Emerging Medical Treatments for Meningioma in the Molecular Era
AbstractMeningiomas are the most common type of primary central nervous system tumors. Approximately, 80% of meningiomas are classified by the World Health Organization (WHO) as grade I, and 20% of these tumors are grade II and III, considered high-grade meningiomas (HGMs). Clinical control of HGMs, as well as meningiomas that relapse after surgery, and radiation therapy is difficult, and novel therapeutic approaches are necessary. However, traditional chemotherapies, interferons, hormonal therapies, and other targeted therapies have so far failed to provide clinical benefit. During the last several years, next generation sequencing has dissected the genetic heterogeneity of meningioma and enriched our knowledge about distinct oncogenic pathways driving different subtypes of meningiomas, opening up a door to new personalized targeted therapies. Molecular classification of meningioma allows a new design of clinical trials that assign patients to corresponding targeted agents based on the tumor genetic subtypes. In this review, we will shed light on emerging medical treatments of meningiomas with a particular focus on the new targets identified with genomic sequencing that have led to clinical trials testing novel compounds. Moreover, we present recent development of patient-derived preclinical models that provide platforms for assessing targeted therapies as well as strategies with novel mechanism of action such as oncolytic viruses. View Full-Text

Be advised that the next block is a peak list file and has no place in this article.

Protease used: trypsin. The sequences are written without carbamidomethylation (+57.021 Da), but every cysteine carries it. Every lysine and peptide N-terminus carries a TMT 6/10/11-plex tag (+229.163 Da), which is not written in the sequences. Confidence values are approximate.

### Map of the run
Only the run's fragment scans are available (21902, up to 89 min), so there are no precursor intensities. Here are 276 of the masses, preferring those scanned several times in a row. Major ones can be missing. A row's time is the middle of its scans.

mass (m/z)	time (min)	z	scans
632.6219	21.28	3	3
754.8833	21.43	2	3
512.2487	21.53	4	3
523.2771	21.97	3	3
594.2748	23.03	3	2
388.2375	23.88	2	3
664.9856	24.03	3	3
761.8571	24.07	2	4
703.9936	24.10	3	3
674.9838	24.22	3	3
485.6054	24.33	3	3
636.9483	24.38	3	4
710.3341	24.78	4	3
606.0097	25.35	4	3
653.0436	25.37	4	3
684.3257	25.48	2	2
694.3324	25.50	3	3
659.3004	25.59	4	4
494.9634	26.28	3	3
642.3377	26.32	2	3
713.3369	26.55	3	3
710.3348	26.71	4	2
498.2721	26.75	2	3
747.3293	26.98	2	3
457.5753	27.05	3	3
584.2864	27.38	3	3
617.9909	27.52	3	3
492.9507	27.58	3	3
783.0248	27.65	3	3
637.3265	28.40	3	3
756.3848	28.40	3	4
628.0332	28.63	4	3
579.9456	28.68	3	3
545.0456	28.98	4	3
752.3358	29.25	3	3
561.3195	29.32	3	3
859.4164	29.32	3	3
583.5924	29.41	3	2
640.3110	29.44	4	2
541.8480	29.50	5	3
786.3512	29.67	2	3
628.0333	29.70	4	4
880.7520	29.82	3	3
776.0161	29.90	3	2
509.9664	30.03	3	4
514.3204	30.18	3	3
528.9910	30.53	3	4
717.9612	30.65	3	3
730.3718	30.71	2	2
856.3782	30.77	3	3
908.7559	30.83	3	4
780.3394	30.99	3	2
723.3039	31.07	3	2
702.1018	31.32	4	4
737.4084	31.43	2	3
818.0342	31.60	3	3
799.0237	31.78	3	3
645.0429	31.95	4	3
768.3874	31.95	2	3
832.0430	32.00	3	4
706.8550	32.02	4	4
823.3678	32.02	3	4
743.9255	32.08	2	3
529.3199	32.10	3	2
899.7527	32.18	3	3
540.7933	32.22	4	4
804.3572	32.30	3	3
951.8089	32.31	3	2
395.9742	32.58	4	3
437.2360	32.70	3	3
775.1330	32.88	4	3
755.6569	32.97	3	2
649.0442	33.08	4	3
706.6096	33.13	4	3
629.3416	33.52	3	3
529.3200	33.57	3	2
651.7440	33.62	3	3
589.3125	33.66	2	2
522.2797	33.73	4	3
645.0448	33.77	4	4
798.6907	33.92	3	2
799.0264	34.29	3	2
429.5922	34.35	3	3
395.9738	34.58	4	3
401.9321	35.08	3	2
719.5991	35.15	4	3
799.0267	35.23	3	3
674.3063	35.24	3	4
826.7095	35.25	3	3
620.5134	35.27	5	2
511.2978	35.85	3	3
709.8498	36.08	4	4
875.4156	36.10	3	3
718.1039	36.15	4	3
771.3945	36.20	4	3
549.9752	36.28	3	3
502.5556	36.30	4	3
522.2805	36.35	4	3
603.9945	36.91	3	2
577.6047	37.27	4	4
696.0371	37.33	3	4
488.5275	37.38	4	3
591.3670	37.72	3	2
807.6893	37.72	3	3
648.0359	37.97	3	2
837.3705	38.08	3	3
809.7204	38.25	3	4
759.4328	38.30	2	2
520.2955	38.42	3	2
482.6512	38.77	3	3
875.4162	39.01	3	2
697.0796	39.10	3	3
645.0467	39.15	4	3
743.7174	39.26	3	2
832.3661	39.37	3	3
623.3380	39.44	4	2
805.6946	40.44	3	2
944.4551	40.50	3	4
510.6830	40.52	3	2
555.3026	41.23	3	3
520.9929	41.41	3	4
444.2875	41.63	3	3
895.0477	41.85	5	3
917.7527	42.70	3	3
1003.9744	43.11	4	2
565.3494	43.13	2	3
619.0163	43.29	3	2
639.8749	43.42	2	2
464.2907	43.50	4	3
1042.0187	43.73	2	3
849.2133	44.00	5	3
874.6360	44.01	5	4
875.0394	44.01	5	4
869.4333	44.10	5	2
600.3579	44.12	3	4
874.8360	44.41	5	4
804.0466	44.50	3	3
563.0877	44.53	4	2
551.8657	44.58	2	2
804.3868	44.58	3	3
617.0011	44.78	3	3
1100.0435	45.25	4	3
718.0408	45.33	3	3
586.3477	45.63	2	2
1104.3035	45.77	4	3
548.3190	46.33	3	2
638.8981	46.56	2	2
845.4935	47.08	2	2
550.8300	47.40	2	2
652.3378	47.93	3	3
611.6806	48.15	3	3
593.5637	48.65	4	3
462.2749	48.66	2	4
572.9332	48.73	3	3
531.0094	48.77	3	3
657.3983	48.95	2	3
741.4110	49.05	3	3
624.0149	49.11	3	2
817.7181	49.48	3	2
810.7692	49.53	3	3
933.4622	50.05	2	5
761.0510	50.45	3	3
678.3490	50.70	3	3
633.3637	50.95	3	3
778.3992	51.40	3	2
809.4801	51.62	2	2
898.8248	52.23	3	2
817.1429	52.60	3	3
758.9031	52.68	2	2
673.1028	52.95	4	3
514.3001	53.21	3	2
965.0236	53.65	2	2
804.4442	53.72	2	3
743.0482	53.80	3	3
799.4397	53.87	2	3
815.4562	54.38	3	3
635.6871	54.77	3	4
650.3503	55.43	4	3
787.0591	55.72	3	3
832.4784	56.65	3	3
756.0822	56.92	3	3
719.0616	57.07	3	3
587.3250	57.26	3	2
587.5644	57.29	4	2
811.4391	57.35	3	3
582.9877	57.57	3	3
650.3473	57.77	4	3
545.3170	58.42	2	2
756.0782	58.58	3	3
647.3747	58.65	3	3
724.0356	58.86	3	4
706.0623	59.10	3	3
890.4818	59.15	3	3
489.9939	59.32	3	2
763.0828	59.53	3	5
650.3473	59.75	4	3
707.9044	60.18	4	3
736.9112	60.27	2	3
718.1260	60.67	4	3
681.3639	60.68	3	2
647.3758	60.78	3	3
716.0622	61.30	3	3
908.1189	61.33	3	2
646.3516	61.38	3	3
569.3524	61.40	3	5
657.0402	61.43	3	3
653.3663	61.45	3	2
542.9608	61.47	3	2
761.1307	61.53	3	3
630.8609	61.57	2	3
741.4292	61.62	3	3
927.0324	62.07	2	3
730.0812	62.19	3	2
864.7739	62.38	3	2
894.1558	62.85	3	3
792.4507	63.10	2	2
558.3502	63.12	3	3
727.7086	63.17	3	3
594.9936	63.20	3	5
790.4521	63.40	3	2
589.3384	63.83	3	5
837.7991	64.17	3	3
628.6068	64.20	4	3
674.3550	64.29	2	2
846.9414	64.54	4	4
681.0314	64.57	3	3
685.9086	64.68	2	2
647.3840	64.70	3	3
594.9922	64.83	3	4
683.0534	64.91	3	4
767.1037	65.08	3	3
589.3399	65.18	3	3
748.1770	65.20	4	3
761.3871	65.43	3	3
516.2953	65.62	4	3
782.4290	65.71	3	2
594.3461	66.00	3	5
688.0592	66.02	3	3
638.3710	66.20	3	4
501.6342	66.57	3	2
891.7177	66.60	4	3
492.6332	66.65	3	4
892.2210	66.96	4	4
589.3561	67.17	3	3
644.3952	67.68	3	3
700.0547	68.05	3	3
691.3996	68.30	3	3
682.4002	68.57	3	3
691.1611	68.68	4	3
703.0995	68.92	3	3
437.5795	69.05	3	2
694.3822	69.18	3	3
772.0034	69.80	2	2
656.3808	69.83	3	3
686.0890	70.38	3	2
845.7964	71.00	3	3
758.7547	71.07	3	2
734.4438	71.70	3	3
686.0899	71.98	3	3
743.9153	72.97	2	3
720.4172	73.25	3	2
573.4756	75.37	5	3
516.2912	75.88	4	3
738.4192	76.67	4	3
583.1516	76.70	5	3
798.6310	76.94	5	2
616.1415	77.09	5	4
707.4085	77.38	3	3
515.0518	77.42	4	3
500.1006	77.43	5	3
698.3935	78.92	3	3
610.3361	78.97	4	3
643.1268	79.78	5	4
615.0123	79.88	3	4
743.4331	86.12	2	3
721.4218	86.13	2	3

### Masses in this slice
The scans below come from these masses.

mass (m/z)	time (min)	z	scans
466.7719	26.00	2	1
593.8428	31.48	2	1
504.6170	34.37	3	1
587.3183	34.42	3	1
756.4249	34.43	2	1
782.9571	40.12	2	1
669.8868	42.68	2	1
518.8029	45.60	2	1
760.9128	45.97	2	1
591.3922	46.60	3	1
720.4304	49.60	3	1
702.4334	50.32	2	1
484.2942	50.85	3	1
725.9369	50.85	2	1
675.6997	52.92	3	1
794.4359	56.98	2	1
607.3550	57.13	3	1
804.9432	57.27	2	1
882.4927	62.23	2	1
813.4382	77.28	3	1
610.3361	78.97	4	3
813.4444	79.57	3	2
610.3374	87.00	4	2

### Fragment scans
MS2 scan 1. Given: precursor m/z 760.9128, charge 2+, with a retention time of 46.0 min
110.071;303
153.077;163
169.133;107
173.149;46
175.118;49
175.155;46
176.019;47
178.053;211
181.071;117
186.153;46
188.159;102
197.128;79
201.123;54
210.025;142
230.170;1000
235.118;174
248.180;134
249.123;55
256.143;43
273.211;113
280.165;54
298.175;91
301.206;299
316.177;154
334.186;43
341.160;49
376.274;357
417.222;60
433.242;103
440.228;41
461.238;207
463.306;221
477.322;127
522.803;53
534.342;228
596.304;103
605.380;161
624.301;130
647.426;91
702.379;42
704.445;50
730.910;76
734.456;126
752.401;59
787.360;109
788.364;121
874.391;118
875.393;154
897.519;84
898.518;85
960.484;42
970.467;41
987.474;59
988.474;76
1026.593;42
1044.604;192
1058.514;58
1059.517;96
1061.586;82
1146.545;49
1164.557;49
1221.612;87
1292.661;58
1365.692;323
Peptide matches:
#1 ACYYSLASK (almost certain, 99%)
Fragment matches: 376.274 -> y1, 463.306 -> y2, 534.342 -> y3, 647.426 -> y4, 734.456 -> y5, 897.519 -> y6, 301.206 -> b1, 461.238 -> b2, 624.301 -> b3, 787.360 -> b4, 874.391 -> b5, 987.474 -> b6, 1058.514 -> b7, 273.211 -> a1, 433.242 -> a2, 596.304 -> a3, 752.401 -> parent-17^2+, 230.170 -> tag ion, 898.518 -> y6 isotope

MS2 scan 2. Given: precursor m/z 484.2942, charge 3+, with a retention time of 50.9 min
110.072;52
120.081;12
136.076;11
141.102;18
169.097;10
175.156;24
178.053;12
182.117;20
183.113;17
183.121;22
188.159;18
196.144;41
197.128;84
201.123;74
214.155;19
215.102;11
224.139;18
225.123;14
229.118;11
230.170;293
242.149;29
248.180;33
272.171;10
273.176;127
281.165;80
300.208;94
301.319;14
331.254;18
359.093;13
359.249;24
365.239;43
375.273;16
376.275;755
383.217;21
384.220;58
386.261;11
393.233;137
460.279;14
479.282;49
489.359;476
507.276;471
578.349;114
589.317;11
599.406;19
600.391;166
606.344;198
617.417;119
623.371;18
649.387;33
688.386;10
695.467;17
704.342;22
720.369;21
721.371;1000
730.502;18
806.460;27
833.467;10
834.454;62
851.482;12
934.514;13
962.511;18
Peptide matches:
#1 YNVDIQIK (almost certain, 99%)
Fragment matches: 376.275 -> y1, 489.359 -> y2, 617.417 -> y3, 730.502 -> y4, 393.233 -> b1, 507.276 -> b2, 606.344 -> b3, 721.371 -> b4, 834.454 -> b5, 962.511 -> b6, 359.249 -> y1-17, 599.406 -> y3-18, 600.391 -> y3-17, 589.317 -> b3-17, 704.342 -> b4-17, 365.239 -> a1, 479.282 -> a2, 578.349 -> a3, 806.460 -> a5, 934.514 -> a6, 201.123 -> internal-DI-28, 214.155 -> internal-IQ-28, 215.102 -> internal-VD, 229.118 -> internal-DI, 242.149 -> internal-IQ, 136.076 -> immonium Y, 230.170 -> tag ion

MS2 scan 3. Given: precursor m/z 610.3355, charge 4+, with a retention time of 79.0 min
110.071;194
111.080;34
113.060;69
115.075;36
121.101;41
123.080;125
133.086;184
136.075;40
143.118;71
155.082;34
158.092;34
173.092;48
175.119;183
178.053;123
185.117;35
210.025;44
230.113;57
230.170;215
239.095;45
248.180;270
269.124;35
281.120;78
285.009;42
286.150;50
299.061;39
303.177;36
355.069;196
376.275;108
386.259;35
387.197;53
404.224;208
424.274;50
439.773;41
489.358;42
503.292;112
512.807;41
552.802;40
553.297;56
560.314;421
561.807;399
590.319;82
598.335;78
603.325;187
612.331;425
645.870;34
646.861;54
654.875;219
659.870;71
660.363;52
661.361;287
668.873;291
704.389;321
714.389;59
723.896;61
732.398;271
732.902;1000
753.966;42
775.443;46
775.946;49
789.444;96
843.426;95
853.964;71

Share & Cite This Article
Nigim, F.; Wakimoto, H.; Kasper, E.M.; Ackermans, L.; Temel, Y. Emerging Medical Treatments for Meningioma in the Molecular Era. Biomedicines 2018, 6, 86.
Nigim F, Wakimoto H, Kasper EM, Ackermans L, Temel Y. Emerging Medical Treatments for Meningioma in the Molecular Era. Biomedicines. 2018; 6(3):86.Chicago/Turabian Style
Nigim, Fares; Wakimoto, Hiroaki; Kasper, Ekkehard M.; Ackermans, Linda; Temel, Yasin. 2018. "Emerging Medical Treatments for Meningioma in the Molecular Era." Biomedicines 6, no. 3: 86.